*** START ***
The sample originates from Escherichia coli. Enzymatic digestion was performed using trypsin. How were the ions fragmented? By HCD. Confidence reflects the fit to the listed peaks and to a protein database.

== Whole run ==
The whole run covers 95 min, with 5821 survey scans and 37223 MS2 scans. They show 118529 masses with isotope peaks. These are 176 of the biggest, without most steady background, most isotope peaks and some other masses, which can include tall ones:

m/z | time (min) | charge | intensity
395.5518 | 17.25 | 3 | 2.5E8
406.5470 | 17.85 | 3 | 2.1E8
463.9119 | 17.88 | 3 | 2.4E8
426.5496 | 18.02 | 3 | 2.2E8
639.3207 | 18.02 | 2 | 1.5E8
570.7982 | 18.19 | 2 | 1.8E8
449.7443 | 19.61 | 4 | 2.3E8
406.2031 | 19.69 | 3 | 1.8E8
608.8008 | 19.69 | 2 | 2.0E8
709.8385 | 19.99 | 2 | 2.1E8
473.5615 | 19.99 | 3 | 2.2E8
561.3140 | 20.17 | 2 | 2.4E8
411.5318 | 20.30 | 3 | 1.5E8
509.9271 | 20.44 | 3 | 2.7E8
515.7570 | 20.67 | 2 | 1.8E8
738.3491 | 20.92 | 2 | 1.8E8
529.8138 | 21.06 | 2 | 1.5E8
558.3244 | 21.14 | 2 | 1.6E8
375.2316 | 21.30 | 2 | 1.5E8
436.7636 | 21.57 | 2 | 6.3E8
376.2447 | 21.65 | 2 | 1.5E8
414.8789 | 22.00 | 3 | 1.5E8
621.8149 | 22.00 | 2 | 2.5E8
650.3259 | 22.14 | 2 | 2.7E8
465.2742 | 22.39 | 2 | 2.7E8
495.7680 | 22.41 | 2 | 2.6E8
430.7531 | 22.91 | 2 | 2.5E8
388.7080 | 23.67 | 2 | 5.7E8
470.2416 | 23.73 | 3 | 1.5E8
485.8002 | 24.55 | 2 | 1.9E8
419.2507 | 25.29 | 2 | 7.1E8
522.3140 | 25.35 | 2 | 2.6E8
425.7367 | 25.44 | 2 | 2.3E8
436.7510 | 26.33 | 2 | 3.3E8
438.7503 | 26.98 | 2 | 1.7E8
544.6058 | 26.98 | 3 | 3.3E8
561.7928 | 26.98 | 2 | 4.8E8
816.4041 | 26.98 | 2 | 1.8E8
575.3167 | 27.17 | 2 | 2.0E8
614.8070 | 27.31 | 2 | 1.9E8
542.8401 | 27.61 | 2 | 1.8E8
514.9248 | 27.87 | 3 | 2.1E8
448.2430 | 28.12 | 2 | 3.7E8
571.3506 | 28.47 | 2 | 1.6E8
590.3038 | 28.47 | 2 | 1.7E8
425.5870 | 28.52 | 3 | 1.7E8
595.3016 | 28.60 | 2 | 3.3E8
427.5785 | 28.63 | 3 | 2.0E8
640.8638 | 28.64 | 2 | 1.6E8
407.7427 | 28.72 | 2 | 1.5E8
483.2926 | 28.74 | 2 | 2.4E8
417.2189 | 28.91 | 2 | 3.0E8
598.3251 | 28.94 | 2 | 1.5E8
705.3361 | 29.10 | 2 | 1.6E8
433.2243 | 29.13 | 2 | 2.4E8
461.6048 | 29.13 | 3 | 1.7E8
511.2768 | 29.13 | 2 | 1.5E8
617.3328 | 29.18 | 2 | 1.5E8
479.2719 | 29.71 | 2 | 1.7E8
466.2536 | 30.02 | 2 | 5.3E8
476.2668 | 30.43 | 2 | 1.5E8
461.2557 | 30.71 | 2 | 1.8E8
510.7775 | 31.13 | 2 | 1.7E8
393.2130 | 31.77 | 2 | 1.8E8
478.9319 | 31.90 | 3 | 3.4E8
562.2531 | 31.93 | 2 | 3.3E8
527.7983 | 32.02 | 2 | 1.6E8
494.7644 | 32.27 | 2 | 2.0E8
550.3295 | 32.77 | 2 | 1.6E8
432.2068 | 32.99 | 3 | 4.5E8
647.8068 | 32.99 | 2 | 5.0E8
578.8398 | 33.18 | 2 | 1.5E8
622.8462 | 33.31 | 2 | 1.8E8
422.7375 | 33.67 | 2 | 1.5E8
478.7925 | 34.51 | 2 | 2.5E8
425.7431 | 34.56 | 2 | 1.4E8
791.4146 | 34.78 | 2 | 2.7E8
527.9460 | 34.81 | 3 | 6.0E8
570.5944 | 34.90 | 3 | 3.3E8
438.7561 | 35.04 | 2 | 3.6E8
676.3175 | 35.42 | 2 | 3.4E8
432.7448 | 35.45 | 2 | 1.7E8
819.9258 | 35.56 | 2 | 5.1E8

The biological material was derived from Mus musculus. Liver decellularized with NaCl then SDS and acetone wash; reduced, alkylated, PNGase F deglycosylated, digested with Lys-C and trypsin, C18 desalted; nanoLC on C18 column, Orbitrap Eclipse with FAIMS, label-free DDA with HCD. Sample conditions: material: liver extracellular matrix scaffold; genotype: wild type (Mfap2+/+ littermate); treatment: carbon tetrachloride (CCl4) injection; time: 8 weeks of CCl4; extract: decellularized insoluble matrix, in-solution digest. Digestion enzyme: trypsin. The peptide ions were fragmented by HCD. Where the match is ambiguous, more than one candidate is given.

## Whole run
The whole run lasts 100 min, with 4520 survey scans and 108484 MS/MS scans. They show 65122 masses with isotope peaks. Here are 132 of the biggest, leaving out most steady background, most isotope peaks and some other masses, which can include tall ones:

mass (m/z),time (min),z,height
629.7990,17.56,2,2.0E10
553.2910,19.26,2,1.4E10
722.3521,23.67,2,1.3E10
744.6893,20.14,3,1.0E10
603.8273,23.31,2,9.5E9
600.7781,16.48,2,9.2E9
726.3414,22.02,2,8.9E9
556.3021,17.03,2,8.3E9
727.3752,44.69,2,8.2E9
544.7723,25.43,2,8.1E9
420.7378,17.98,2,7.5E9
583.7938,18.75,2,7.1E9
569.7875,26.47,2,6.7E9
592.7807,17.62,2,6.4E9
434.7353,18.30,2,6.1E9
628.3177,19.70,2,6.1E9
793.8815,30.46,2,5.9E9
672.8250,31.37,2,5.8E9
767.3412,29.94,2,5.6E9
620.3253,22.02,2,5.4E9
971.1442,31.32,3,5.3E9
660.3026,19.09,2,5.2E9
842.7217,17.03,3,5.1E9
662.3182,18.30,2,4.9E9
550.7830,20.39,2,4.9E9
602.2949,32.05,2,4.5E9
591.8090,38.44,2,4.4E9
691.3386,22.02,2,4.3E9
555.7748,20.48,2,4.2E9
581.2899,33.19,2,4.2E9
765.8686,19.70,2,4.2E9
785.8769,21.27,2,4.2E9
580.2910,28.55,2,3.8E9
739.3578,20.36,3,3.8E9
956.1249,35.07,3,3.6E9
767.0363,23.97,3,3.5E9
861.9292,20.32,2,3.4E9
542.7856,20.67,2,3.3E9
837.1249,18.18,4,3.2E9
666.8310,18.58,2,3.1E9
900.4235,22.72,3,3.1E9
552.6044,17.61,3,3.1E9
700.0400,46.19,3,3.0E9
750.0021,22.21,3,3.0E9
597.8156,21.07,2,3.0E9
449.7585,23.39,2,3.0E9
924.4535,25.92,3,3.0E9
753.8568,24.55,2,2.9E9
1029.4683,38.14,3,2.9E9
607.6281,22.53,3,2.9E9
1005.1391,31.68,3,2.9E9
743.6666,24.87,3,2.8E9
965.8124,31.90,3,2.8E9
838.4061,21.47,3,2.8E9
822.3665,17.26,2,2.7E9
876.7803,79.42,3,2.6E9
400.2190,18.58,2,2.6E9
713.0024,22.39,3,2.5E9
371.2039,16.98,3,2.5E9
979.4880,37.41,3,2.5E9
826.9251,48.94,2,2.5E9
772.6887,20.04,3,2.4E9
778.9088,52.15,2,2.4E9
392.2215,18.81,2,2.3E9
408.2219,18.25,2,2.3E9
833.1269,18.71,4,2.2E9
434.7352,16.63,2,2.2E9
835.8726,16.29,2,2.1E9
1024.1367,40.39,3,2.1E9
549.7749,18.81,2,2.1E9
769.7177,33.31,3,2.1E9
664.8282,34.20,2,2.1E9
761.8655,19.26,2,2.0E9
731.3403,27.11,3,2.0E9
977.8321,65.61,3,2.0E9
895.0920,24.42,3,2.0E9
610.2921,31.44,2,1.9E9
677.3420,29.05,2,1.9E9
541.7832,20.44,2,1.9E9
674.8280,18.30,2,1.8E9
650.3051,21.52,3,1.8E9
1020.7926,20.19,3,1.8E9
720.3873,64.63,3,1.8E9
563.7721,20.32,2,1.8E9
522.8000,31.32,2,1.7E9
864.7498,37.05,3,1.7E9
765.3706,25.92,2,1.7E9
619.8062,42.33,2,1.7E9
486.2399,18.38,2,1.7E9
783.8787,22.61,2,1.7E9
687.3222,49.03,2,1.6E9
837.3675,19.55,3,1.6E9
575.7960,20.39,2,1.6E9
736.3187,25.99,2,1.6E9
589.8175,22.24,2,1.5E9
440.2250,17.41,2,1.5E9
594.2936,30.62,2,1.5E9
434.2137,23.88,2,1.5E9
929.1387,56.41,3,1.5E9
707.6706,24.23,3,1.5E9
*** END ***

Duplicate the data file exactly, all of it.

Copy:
The sample originates from Escherichia coli. Enzymatic digestion was performed using trypsin. How were the ions fragmented? By HCD. Confidence reflects the fit to the listed peaks and to a protein database.

== Whole run ==
The whole run covers 95 min, with 5821 survey scans and 37223 MS2 scans. They show 118529 masses with isotope peaks. These are 176 of the biggest, without most steady background, most isotope peaks and some other masses, which can include tall ones:

m/z | time (min) | charge | intensity
395.5518 | 17.25 | 3 | 2.5E8
406.5470 | 17.85 | 3 | 2.1E8
463.9119 | 17.88 | 3 | 2.4E8
426.5496 | 18.02 | 3 | 2.2E8
639.3207 | 18.02 | 2 | 1.5E8
570.7982 | 18.19 | 2 | 1.8E8
449.7443 | 19.61 | 4 | 2.3E8
406.2031 | 19.69 | 3 | 1.8E8
608.8008 | 19.69 | 2 | 2.0E8
709.8385 | 19.99 | 2 | 2.1E8
473.5615 | 19.99 | 3 | 2.2E8
561.3140 | 20.17 | 2 | 2.4E8
411.5318 | 20.30 | 3 | 1.5E8
509.9271 | 20.44 | 3 | 2.7E8
515.7570 | 20.67 | 2 | 1.8E8
738.3491 | 20.92 | 2 | 1.8E8
529.8138 | 21.06 | 2 | 1.5E8
558.3244 | 21.14 | 2 | 1.6E8
375.2316 | 21.30 | 2 | 1.5E8
436.7636 | 21.57 | 2 | 6.3E8
376.2447 | 21.65 | 2 | 1.5E8
414.8789 | 22.00 | 3 | 1.5E8
621.8149 | 22.00 | 2 | 2.5E8
650.3259 | 22.14 | 2 | 2.7E8
465.2742 | 22.39 | 2 | 2.7E8
495.7680 | 22.41 | 2 | 2.6E8
430.7531 | 22.91 | 2 | 2.5E8
388.7080 | 23.67 | 2 | 5.7E8
470.2416 | 23.73 | 3 | 1.5E8
485.8002 | 24.55 | 2 | 1.9E8
419.2507 | 25.29 | 2 | 7.1E8
522.3140 | 25.35 | 2 | 2.6E8
425.7367 | 25.44 | 2 | 2.3E8
436.7510 | 26.33 | 2 | 3.3E8
438.7503 | 26.98 | 2 | 1.7E8
544.6058 | 26.98 | 3 | 3.3E8
561.7928 | 26.98 | 2 | 4.8E8
816.4041 | 26.98 | 2 | 1.8E8
575.3167 | 27.17 | 2 | 2.0E8
614.8070 | 27.31 | 2 | 1.9E8
542.8401 | 27.61 | 2 | 1.8E8
514.9248 | 27.87 | 3 | 2.1E8
448.2430 | 28.12 | 2 | 3.7E8
571.3506 | 28.47 | 2 | 1.6E8
590.3038 | 28.47 | 2 | 1.7E8
425.5870 | 28.52 | 3 | 1.7E8
595.3016 | 28.60 | 2 | 3.3E8
427.5785 | 28.63 | 3 | 2.0E8
640.8638 | 28.64 | 2 | 1.6E8
407.7427 | 28.72 | 2 | 1.5E8
483.2926 | 28.74 | 2 | 2.4E8
417.2189 | 28.91 | 2 | 3.0E8
598.3251 | 28.94 | 2 | 1.5E8
705.3361 | 29.10 | 2 | 1.6E8
433.2243 | 29.13 | 2 | 2.4E8
461.6048 | 29.13 | 3 | 1.7E8
511.2768 | 29.13 | 2 | 1.5E8
617.3328 | 29.18 | 2 | 1.5E8
479.2719 | 29.71 | 2 | 1.7E8
466.2536 | 30.02 | 2 | 5.3E8
476.2668 | 30.43 | 2 | 1.5E8
461.2557 | 30.71 | 2 | 1.8E8
510.7775 | 31.13 | 2 | 1.7E8
393.2130 | 31.77 | 2 | 1.8E8
478.9319 | 31.90 | 3 | 3.4E8
562.2531 | 31.93 | 2 | 3.3E8
527.7983 | 32.02 | 2 | 1.6E8
494.7644 | 32.27 | 2 | 2.0E8
550.3295 | 32.77 | 2 | 1.6E8
432.2068 | 32.99 | 3 | 4.5E8
647.8068 | 32.99 | 2 | 5.0E8
578.8398 | 33.18 | 2 | 1.5E8
622.8462 | 33.31 | 2 | 1.8E8
422.7375 | 33.67 | 2 | 1.5E8
478.7925 | 34.51 | 2 | 2.5E8
425.7431 | 34.56 | 2 | 1.4E8
791.4146 | 34.78 | 2 | 2.7E8
527.9460 | 34.81 | 3 | 6.0E8
570.5944 | 34.90 | 3 | 3.3E8
438.7561 | 35.04 | 2 | 3.6E8
676.3175 | 35.42 | 2 | 3.4E8
432.7448 | 35.45 | 2 | 1.7E8
819.9258 | 35.56 | 2 | 5.1E8

The biological material was derived from Mus musculus. Liver decellularized with NaCl then SDS and acetone wash; reduced, alkylated, PNGase F deglycosylated, digested with Lys-C and trypsin, C18 desalted; nanoLC on C18 column, Orbitrap Eclipse with FAIMS, label-free DDA with HCD. Sample conditions: material: liver extracellular matrix scaffold; genotype: wild type (Mfap2+/+ littermate); treatment: carbon tetrachloride (CCl4) injection; time: 8 weeks of CCl4; extract: decellularized insoluble matrix, in-solution digest. Digestion enzyme: trypsin. The peptide ions were fragmented by HCD. Where the match is ambiguous, more than one candidate is given.

## Whole run
The whole run lasts 100 min, with 4520 survey scans and 108484 MS/MS scans. They show 65122 masses with isotope peaks. Here are 132 of the biggest, leaving out most steady background, most isotope peaks and some other masses, which can include tall ones:

mass (m/z),time (min),z,height
629.7990,17.56,2,2.0E10
553.2910,19.26,2,1.4E10
722.3521,23.67,2,1.3E10
744.6893,20.14,3,1.0E10
603.8273,23.31,2,9.5E9
600.7781,16.48,2,9.2E9
726.3414,22.02,2,8.9E9
556.3021,17.03,2,8.3E9
727.3752,44.69,2,8.2E9
544.7723,25.43,2,8.1E9
420.7378,17.98,2,7.5E9
583.7938,18.75,2,7.1E9
569.7875,26.47,2,6.7E9
592.7807,17.62,2,6.4E9
434.7353,18.30,2,6.1E9
628.3177,19.70,2,6.1E9
793.8815,30.46,2,5.9E9
672.8250,31.37,2,5.8E9
767.3412,29.94,2,5.6E9
620.3253,22.02,2,5.4E9
971.1442,31.32,3,5.3E9
660.3026,19.09,2,5.2E9
842.7217,17.03,3,5.1E9
662.3182,18.30,2,4.9E9
550.7830,20.39,2,4.9E9
602.2949,32.05,2,4.5E9
591.8090,38.44,2,4.4E9
691.3386,22.02,2,4.3E9
555.7748,20.48,2,4.2E9
581.2899,33.19,2,4.2E9
765.8686,19.70,2,4.2E9
785.8769,21.27,2,4.2E9
580.2910,28.55,2,3.8E9
739.3578,20.36,3,3.8E9
956.1249,35.07,3,3.6E9
767.0363,23.97,3,3.5E9
861.9292,20.32,2,3.4E9
542.7856,20.67,2,3.3E9
837.1249,18.18,4,3.2E9
666.8310,18.58,2,3.1E9
900.4235,22.72,3,3.1E9
552.6044,17.61,3,3.1E9
700.0400,46.19,3,3.0E9
750.0021,22.21,3,3.0E9
597.8156,21.07,2,3.0E9
449.7585,23.39,2,3.0E9
924.4535,25.92,3,3.0E9
753.8568,24.55,2,2.9E9
1029.4683,38.14,3,2.9E9
607.6281,22.53,3,2.9E9
1005.1391,31.68,3,2.9E9
743.6666,24.87,3,2.8E9
965.8124,31.90,3,2.8E9
838.4061,21.47,3,2.8E9
822.3665,17.26,2,2.7E9
876.7803,79.42,3,2.6E9
400.2190,18.58,2,2.6E9
713.0024,22.39,3,2.5E9
371.2039,16.98,3,2.5E9
979.4880,37.41,3,2.5E9
826.9251,48.94,2,2.5E9
772.6887,20.04,3,2.4E9
778.9088,52.15,2,2.4E9
392.2215,18.81,2,2.3E9
408.2219,18.25,2,2.3E9
833.1269,18.71,4,2.2E9
434.7352,16.63,2,2.2E9
835.8726,16.29,2,2.1E9
1024.1367,40.39,3,2.1E9
549.7749,18.81,2,2.1E9
769.7177,33.31,3,2.1E9
664.8282,34.20,2,2.1E9
761.8655,19.26,2,2.0E9
731.3403,27.11,3,2.0E9
977.8321,65.61,3,2.0E9
895.0920,24.42,3,2.0E9
610.2921,31.44,2,1.9E9
677.3420,29.05,2,1.9E9
541.7832,20.44,2,1.9E9
674.8280,18.30,2,1.8E9
650.3051,21.52,3,1.8E9
1020.7926,20.19,3,1.8E9
720.3873,64.63,3,1.8E9
563.7721,20.32,2,1.8E9
522.8000,31.32,2,1.7E9
864.7498,37.05,3,1.7E9
765.3706,25.92,2,1.7E9
619.8062,42.33,2,1.7E9
486.2399,18.38,2,1.7E9
783.8787,22.61,2,1.7E9
687.3222,49.03,2,1.6E9
837.3675,19.55,3,1.6E9
575.7960,20.39,2,1.6E9
736.3187,25.99,2,1.6E9
589.8175,22.24,2,1.5E9
440.2250,17.41,2,1.5E9
594.2936,30.62,2,1.5E9
434.2137,23.88,2,1.5E9
929.1387,56.41,3,1.5E9
707.6706,24.23,3,1.5E9